The Designed Ones

April 23, 2012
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Today is the day. The one we have been anxiously waiting for, the one we have been trained for since we were old enough to talk, the one that we will be fighting for our lives and the lives of the rest of “our kind,” the one that will decide the fate of our world. I can’t remember the day that I was a normal kid, one where I sat on my dad’s lap by the fireplace while he read me fairy tales and my mom sang lullabies to my older brother and me as we went to sleep. These days will never come back.
It was forty years ago, the day that all this started. Scientists made a breakthrough in curing genetic diseases. They were successfully able to save a baby girl from receiving the defective BRAC1 gene, which causes cancer. They were supposed to use the new technology to help save lives, they would have the ability to cure or prevent previously incurable diseases, it would spare the child great suffering and provide the chance to lead a normal life, but suddenly that wasn’t enough. The scientists realized that with the same technology they were able to give parents the option to choose, for example, to give their unborn child blond hair rather than brown, blue eyes rather than green. They could opt to introduce or modify genes that would make the child taller and more muscular than the genes the child inherited naturally. The parents could also be tempted to alter genes to make the child more intelligent and more aggressive, and hence more likely to succeed in life. Suddenly every wealthy person across the nation was racing to have babies, racing to create new life, racing to build the perfect babies. But only they were able to afford the new technology. The less fortunate, my parent's families, and most of my town, were left behind and had “normal babies.” The babies who were never as smart as, never as beautiful as, would never have the same jobs as, and were never going to be able to measure up to the designer babies. Suddenly a giant city was built and only the “designer babies” were allowed to live there, they shut themselves out from the rest of the world who would never be as good as them. They nominated themselves for official positions and suddenly operated the government. They controlled the jobs, the money, and most importantly the lives of the “normal babies.” But after thirty years the “normal babies” had had enough. They were tired of having the jobs that no one wanted, never having enough money to support their family, always being segregated into a town that was not fit for human life, tired of being left behind because they were never good enough. They decided to rebel.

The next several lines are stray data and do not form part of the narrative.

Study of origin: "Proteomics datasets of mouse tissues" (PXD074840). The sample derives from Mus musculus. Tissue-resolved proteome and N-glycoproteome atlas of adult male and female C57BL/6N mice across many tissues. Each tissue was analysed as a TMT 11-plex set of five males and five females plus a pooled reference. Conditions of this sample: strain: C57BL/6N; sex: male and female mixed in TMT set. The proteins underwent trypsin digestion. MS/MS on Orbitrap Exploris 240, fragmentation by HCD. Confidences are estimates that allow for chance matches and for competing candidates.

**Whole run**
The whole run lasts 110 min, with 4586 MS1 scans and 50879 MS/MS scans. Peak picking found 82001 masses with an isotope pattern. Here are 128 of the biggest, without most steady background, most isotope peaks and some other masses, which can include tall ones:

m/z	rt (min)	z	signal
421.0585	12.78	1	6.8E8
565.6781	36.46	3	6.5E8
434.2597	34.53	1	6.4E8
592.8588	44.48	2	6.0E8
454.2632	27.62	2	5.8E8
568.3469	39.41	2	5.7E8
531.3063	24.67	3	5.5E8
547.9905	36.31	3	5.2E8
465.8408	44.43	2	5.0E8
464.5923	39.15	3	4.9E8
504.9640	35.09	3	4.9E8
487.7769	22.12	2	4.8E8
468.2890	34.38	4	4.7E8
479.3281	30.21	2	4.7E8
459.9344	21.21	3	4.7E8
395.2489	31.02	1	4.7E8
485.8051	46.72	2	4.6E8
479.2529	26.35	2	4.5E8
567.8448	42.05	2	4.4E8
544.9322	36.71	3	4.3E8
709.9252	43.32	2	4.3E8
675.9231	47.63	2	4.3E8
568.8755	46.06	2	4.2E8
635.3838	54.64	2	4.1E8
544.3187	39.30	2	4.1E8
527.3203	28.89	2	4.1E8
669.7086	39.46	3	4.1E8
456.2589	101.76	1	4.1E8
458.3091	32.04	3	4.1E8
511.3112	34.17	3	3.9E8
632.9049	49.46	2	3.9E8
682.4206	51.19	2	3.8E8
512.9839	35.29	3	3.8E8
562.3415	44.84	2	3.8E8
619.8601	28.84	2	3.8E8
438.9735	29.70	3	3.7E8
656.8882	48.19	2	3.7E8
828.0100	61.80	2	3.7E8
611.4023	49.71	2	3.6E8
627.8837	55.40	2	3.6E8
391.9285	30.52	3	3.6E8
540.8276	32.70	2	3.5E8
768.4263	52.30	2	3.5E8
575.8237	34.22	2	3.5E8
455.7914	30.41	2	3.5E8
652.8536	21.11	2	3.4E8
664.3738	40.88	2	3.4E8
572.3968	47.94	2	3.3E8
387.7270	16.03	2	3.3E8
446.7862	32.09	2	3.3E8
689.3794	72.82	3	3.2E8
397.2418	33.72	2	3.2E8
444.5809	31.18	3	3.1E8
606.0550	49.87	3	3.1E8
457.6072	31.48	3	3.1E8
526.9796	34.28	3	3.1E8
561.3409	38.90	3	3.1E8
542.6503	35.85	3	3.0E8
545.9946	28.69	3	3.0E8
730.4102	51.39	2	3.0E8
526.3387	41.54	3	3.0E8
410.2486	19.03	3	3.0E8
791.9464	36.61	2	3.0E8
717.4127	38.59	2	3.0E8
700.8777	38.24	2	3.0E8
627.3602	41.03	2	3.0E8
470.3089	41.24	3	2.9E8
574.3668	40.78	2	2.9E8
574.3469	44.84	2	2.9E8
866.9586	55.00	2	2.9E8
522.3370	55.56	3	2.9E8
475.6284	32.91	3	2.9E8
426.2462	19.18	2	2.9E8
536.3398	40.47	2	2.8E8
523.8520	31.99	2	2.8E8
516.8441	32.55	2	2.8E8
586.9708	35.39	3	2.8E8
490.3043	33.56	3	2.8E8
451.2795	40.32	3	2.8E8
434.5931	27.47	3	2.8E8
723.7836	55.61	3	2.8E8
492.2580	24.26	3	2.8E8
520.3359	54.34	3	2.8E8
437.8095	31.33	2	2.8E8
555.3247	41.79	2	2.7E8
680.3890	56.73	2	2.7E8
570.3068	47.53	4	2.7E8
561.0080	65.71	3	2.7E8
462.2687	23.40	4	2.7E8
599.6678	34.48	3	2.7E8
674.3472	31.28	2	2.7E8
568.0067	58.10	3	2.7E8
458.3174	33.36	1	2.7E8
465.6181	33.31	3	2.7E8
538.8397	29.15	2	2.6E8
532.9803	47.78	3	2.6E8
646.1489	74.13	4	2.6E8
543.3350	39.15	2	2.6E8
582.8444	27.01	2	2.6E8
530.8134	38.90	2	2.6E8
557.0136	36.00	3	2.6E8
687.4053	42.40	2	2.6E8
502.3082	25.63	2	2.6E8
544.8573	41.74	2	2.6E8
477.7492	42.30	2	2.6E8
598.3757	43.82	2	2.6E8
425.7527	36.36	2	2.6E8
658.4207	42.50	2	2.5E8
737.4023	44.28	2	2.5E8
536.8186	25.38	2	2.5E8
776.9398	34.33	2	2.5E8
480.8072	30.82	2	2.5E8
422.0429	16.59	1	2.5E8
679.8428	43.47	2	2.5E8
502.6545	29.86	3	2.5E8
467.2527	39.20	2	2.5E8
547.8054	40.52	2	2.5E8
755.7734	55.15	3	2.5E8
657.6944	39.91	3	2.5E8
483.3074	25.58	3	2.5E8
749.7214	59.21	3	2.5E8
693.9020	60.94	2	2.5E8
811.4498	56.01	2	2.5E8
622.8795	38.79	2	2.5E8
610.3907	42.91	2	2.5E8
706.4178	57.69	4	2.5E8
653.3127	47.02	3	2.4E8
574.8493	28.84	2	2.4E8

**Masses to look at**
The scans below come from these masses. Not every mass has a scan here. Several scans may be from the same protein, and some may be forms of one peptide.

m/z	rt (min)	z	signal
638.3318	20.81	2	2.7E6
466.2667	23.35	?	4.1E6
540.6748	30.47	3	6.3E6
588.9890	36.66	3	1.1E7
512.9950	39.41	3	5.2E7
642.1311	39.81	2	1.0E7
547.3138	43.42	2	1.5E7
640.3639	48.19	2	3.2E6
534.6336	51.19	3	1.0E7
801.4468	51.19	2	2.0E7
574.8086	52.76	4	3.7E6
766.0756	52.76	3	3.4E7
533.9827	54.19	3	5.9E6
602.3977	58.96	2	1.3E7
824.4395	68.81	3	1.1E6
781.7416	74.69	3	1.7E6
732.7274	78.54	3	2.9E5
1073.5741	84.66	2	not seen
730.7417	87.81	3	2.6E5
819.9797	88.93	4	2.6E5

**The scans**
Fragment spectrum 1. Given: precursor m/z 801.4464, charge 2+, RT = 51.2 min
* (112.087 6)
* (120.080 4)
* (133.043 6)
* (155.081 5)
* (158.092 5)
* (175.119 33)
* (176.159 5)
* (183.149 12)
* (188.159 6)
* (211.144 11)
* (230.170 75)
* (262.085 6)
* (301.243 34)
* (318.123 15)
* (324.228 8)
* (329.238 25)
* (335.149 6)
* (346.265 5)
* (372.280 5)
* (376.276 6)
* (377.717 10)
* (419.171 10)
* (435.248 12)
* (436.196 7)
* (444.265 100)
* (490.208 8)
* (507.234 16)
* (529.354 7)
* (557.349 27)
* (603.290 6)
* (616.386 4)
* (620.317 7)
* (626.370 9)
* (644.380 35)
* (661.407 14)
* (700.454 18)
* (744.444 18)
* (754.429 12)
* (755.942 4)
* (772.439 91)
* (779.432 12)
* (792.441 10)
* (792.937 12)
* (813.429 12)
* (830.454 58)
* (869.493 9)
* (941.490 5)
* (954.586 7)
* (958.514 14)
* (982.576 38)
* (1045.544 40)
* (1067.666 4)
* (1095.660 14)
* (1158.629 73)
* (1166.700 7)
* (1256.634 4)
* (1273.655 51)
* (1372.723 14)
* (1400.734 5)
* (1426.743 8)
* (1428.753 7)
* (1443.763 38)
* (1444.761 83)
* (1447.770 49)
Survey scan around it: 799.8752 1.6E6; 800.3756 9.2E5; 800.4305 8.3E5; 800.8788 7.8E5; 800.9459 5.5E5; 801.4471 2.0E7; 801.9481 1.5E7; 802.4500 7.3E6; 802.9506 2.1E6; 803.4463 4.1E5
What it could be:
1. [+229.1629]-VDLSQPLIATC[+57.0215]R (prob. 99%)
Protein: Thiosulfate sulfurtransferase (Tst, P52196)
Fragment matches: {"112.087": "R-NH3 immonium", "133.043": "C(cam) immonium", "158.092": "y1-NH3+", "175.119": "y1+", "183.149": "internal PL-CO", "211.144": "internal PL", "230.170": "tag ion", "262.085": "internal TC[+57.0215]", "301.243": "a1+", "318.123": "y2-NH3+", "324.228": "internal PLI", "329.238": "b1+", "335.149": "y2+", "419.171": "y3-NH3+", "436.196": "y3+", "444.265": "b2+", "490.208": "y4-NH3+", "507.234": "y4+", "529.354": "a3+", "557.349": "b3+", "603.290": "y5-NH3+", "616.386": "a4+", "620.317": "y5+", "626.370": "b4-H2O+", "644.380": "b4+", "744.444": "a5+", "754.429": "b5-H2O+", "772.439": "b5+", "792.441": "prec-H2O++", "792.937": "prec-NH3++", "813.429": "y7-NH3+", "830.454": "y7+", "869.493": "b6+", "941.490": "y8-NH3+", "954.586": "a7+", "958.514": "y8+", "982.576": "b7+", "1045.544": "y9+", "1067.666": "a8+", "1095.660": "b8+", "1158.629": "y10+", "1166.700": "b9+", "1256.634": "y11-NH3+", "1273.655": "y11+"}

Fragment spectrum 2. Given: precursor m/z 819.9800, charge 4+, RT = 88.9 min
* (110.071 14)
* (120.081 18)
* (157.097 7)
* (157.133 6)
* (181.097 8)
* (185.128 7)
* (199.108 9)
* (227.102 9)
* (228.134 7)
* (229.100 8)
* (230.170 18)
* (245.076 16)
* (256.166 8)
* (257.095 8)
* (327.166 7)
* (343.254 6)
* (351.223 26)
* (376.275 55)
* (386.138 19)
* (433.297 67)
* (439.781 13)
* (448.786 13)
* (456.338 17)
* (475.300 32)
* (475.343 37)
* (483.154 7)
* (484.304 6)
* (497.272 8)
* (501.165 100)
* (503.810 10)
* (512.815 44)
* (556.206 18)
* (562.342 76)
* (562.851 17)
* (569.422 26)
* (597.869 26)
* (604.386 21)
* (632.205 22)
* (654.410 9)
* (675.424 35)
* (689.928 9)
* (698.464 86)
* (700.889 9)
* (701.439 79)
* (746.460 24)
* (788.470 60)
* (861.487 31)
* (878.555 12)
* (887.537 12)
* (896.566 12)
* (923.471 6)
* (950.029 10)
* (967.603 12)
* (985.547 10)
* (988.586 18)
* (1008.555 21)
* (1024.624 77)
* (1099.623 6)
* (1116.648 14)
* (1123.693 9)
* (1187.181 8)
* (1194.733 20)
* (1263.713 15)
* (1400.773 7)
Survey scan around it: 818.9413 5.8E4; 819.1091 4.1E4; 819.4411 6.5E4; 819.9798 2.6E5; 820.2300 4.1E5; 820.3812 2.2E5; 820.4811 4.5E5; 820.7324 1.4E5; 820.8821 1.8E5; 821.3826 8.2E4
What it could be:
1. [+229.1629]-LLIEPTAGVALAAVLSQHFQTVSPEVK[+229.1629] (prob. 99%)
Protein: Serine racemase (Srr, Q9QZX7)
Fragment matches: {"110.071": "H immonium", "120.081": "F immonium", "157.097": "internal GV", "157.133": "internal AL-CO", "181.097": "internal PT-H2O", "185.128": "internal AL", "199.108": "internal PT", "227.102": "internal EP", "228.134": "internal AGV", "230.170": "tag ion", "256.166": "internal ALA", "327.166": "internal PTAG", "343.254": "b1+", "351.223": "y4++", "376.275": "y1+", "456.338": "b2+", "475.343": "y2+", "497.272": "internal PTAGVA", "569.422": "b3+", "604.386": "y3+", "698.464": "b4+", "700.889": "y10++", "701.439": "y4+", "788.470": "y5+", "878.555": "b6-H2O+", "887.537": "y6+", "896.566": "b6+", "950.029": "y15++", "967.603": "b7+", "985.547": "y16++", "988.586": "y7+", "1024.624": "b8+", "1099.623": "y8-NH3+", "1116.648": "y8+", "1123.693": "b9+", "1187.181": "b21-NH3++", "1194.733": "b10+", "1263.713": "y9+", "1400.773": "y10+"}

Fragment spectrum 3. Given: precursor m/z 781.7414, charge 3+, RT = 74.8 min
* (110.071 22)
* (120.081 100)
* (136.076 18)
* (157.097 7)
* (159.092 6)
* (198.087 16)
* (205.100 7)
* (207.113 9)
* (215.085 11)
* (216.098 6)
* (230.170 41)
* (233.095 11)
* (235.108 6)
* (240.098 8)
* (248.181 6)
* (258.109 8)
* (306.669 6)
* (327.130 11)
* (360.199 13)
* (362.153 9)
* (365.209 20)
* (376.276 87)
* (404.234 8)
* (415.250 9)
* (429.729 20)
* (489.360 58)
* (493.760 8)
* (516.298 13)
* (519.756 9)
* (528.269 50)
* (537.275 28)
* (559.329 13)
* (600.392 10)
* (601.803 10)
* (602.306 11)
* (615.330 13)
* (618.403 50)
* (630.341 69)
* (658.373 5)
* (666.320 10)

They began training the future generations, but education was no longer important; the only thing that mattered was the rebellion. My dad no longer read books to me about fairy tales and my mother no longer sang lullabies to my brother and me as we went to sleep. I was no longer allowed to play with dolls or my friends; only train with my fighting partner. You don’t choose the person who will ultimately save or die with you, they do. The picking process is based off of height, weight, and sex. They pick the opposite of all the characteristics that you possess so the pair will ultimately acquire all attributes of an unstoppable force. My partner’s name is Sam; he is sixteen, 6’2 and weighs 134 pounds. I am 5’4, 82 pounds, female, and also sixteen. Everyday Sam and I head off to the warrior training center to develop our fighting skills. My expertise is archery and Sam’s is the assault rifle. I have been put through so many agonizing simulations, shot so many targets, and spent so much time at the training center, that the only friend I have is Sam.